Willem Greve Wins VDL Groep Prize

(Last Updated On: March 11, 2023)
Photo: The Dutch Masters / Digitshots

Held under the bright lights of the Brabanthallen, 39 riders, representing 13 nations, contested Friday’s feature class – the VDL Groep Prize – on the second day of The Dutch Masters 2023. This impressive line-up featured no less than 8 of the world’s current top 10 ranked riders, including the Rolex Grand Slam of Show Jumping Live Contender McLain Ward, World No. 1 Henrik von Eckermann, and the Rolex Grand Prix defending champion Daniel Deusser. In addition, 12 riders from the home nation contested Louis Konickx’s masterfully designed course.

First to enter the arena was Britain’s Scott Brash, the only winner of the Rolex Grand Slam of Show Jumping, riding the nine-year-old stallion Hello Valentine, who set the standard with a flawless clear round. Second to go, Simon Delestre with the feisty Cayman Jolly Jumper, followed suit to ensure a jump-off. To the delight of the Dutch crowd, three riders from the home nation secured a place in the second round, including 60-year-old Loewie Joppen, who put in an impressive performance aboard Havel van de Wolfsakker Z.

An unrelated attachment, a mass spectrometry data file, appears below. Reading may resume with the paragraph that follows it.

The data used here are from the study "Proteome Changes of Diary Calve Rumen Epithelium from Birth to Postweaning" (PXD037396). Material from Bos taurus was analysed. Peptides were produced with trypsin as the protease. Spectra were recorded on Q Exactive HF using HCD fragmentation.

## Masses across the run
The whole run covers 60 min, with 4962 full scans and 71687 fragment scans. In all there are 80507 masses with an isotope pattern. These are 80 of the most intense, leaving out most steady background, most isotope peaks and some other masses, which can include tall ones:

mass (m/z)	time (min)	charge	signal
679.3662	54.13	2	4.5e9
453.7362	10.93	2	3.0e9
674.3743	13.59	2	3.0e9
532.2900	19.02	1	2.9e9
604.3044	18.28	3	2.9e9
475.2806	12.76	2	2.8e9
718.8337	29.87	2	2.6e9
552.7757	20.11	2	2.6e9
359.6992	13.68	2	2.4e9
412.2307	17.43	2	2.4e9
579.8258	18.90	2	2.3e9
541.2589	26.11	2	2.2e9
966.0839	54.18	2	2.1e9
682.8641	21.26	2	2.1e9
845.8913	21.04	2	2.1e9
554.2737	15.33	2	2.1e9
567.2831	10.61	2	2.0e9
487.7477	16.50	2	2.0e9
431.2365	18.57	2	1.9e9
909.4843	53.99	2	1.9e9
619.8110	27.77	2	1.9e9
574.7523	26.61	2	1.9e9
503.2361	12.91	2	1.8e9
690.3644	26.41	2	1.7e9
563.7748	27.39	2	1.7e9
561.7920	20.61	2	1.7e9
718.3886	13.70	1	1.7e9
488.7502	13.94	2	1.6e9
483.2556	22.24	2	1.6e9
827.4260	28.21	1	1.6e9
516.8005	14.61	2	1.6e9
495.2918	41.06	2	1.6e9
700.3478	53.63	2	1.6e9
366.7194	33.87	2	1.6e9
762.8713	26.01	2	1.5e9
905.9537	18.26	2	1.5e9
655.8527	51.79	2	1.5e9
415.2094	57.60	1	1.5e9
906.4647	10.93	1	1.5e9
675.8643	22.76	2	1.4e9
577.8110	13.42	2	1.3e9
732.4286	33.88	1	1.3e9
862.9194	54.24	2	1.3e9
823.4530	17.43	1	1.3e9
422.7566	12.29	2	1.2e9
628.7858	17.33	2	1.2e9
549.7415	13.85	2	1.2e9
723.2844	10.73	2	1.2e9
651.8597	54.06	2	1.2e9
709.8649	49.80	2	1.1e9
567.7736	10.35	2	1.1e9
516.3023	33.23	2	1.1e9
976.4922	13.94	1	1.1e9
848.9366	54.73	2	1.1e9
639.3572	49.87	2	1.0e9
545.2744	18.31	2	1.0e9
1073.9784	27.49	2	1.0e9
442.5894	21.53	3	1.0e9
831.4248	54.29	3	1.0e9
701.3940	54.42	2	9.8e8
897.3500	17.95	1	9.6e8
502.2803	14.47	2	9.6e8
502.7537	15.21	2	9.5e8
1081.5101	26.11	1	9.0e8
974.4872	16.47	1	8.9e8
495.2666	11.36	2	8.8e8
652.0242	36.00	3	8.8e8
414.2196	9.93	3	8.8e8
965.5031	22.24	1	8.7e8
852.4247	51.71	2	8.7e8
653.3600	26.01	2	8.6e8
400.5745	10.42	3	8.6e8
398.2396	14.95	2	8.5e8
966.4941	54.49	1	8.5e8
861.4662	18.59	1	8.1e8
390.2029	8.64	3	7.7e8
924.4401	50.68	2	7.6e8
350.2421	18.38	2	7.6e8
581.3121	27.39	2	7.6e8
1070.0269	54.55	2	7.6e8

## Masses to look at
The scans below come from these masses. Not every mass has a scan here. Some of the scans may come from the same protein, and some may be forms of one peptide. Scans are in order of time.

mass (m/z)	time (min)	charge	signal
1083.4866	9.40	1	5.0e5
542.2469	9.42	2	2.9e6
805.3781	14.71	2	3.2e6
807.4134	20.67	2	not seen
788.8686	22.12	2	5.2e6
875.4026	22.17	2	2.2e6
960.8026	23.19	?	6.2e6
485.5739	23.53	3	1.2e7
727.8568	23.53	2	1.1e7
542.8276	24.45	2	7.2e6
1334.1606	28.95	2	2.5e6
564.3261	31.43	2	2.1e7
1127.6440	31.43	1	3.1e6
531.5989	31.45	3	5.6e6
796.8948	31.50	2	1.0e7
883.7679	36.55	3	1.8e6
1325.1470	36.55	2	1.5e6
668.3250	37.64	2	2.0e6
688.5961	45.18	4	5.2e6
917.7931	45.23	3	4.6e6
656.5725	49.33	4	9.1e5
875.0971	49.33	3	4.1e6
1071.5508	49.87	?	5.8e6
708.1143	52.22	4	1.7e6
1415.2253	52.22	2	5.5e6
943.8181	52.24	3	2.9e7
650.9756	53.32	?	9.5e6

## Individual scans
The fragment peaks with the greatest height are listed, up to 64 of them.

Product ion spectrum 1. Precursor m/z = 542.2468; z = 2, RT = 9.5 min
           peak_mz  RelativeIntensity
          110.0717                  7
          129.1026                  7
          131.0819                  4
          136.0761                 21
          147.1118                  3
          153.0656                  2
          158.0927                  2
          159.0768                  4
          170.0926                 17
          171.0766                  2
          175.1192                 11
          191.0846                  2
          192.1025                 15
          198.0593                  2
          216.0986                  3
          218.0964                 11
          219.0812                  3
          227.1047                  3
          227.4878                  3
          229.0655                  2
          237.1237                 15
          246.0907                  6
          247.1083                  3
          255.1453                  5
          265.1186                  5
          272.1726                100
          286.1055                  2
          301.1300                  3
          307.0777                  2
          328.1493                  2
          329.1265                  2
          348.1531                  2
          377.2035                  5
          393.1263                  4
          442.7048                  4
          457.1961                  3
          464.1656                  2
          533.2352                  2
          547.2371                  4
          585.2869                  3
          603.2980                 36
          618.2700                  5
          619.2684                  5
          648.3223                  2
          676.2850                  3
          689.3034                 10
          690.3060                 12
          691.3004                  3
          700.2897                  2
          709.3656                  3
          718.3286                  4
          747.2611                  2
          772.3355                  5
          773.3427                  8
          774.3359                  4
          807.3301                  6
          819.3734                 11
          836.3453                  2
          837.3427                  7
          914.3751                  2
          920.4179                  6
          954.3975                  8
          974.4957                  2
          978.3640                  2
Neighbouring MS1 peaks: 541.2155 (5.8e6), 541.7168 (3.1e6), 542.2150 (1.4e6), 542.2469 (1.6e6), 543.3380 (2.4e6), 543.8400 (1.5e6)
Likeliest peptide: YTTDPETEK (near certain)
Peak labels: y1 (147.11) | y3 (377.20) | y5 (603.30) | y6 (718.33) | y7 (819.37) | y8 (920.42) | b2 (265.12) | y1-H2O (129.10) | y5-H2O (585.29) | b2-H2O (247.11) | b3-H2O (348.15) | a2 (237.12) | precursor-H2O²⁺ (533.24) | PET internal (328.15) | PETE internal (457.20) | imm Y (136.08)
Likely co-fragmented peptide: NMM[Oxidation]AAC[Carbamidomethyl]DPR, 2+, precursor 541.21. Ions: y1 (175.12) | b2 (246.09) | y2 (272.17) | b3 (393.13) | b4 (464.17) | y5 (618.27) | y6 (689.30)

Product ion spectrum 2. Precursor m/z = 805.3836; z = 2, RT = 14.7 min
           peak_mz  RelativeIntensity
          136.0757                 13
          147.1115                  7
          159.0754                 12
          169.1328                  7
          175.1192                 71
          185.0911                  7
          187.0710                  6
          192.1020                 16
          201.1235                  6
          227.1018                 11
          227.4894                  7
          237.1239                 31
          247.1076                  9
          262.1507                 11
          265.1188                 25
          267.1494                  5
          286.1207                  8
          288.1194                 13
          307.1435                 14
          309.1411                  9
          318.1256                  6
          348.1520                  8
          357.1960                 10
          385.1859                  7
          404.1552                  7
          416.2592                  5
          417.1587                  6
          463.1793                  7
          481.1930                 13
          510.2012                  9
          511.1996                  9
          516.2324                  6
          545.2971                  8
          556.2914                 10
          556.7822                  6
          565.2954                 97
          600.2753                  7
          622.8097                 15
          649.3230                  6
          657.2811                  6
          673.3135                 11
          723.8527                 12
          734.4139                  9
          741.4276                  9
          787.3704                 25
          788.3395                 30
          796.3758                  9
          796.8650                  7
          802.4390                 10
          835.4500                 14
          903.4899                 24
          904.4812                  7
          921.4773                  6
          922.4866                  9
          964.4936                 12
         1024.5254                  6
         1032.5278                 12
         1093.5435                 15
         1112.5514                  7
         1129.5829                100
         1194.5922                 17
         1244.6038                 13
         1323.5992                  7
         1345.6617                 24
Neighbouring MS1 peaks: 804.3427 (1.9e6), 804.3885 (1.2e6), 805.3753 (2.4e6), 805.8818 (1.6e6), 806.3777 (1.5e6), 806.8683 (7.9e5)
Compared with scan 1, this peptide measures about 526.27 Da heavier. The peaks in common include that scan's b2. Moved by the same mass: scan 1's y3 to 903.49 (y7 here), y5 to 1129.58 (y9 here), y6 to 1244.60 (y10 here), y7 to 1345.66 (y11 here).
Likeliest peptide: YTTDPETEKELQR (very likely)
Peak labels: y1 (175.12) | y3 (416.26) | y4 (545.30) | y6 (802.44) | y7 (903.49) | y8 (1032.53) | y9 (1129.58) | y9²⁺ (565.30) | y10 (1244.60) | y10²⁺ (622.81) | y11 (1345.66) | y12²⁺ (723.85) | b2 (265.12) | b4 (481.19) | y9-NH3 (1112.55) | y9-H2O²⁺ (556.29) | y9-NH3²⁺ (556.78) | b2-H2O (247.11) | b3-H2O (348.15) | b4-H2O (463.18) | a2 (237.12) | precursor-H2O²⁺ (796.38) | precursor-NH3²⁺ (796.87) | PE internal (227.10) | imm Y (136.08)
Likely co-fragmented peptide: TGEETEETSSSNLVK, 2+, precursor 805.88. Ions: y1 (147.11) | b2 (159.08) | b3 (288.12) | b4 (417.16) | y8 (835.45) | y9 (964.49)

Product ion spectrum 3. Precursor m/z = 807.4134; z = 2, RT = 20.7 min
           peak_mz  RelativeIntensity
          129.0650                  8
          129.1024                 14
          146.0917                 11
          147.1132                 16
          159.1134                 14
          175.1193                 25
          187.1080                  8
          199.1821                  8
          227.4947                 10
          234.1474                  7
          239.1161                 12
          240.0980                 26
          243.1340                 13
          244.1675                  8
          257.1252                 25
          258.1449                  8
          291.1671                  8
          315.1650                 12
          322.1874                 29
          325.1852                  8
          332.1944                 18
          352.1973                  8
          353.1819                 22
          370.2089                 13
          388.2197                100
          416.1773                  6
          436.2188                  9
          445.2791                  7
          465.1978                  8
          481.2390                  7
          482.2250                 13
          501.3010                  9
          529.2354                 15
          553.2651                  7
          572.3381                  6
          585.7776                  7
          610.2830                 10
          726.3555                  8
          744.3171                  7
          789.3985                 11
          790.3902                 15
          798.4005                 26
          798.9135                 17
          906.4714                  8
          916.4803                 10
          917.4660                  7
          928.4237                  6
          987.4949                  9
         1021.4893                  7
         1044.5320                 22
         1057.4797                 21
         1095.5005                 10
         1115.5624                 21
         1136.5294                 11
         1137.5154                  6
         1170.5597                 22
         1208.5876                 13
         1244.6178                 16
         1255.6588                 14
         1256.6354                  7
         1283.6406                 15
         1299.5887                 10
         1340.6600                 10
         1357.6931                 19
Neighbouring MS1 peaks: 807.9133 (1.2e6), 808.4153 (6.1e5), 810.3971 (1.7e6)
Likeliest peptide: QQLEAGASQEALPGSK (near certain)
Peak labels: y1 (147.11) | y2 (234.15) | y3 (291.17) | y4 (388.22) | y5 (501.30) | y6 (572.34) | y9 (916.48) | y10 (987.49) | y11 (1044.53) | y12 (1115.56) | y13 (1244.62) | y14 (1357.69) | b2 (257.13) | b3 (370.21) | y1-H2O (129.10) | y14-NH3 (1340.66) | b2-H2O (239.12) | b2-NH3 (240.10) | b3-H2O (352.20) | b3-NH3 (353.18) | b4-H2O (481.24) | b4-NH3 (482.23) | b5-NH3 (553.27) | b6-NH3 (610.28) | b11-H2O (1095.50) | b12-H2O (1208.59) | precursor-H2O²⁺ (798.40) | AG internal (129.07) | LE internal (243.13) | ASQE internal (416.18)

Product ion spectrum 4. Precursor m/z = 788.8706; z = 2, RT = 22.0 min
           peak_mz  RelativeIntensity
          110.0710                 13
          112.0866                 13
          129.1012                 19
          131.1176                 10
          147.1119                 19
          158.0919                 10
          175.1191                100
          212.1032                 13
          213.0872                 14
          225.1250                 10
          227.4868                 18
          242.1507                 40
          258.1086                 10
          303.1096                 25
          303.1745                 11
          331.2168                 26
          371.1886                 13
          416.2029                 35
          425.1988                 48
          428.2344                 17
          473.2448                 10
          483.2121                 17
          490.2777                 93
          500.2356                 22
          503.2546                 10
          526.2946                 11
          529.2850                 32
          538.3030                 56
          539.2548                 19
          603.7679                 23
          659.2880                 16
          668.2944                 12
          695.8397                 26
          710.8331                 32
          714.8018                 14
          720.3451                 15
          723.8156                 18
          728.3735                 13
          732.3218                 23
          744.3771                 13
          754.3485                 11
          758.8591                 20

12 horse and rider combinations successfully made it through to the jump-off, over a shortened course of 8 fences. Brash set the early pace as the first to go, with a clear round in a time of 42.10 seconds. His lead looked to be in jeopardy as Delestre set off meaning business, coming home in an exceptional 37.54 seconds, but accruing four faults en route. Janne Friederike Meyer-Zimmermann, the only woman in the jump-off, temporarily took over pole position as third to go, but with Delestre’s speedy round, the following riders knew the time was beatable.

The lead changed several times before Dutchman, Willem Greve, set the crowd alight riding Grandorado TN N.O.P., stepping up the pace once more to post a clear in a time of 36.62 seconds. It was left to Harry Charles, as last to go, to attempt to knock Greve off the top spot, but despite an impressive display of speed and agility, his time of 37.93 was only good enough for second place.

Speaking after the class, Greve said: “I am extremely happy to win in front of my home crowd. The first round was big, but it was fair on the horses – it is the second biggest class of the show so it should be a real test, and I thought it made for a great competition. I have had this horse since he was three years old, so I have a produced him throughout the levels, which makes this win even more special. He is just such a super horse, and I have worked hard over the winter to improve his rideability and his fitness – he is feeling fabulous now, so I am looking forward to Sunday.”

When asked about his tactics going into the jump-off, the Dutchman said: “I was near the end of the class, so I managed to watch a few other combinations before I went in. I thought that if I got a good jump at the second fence, that I could do seven strides to the next and then take advantage of his big stride down to the last fence and it worked out very well!”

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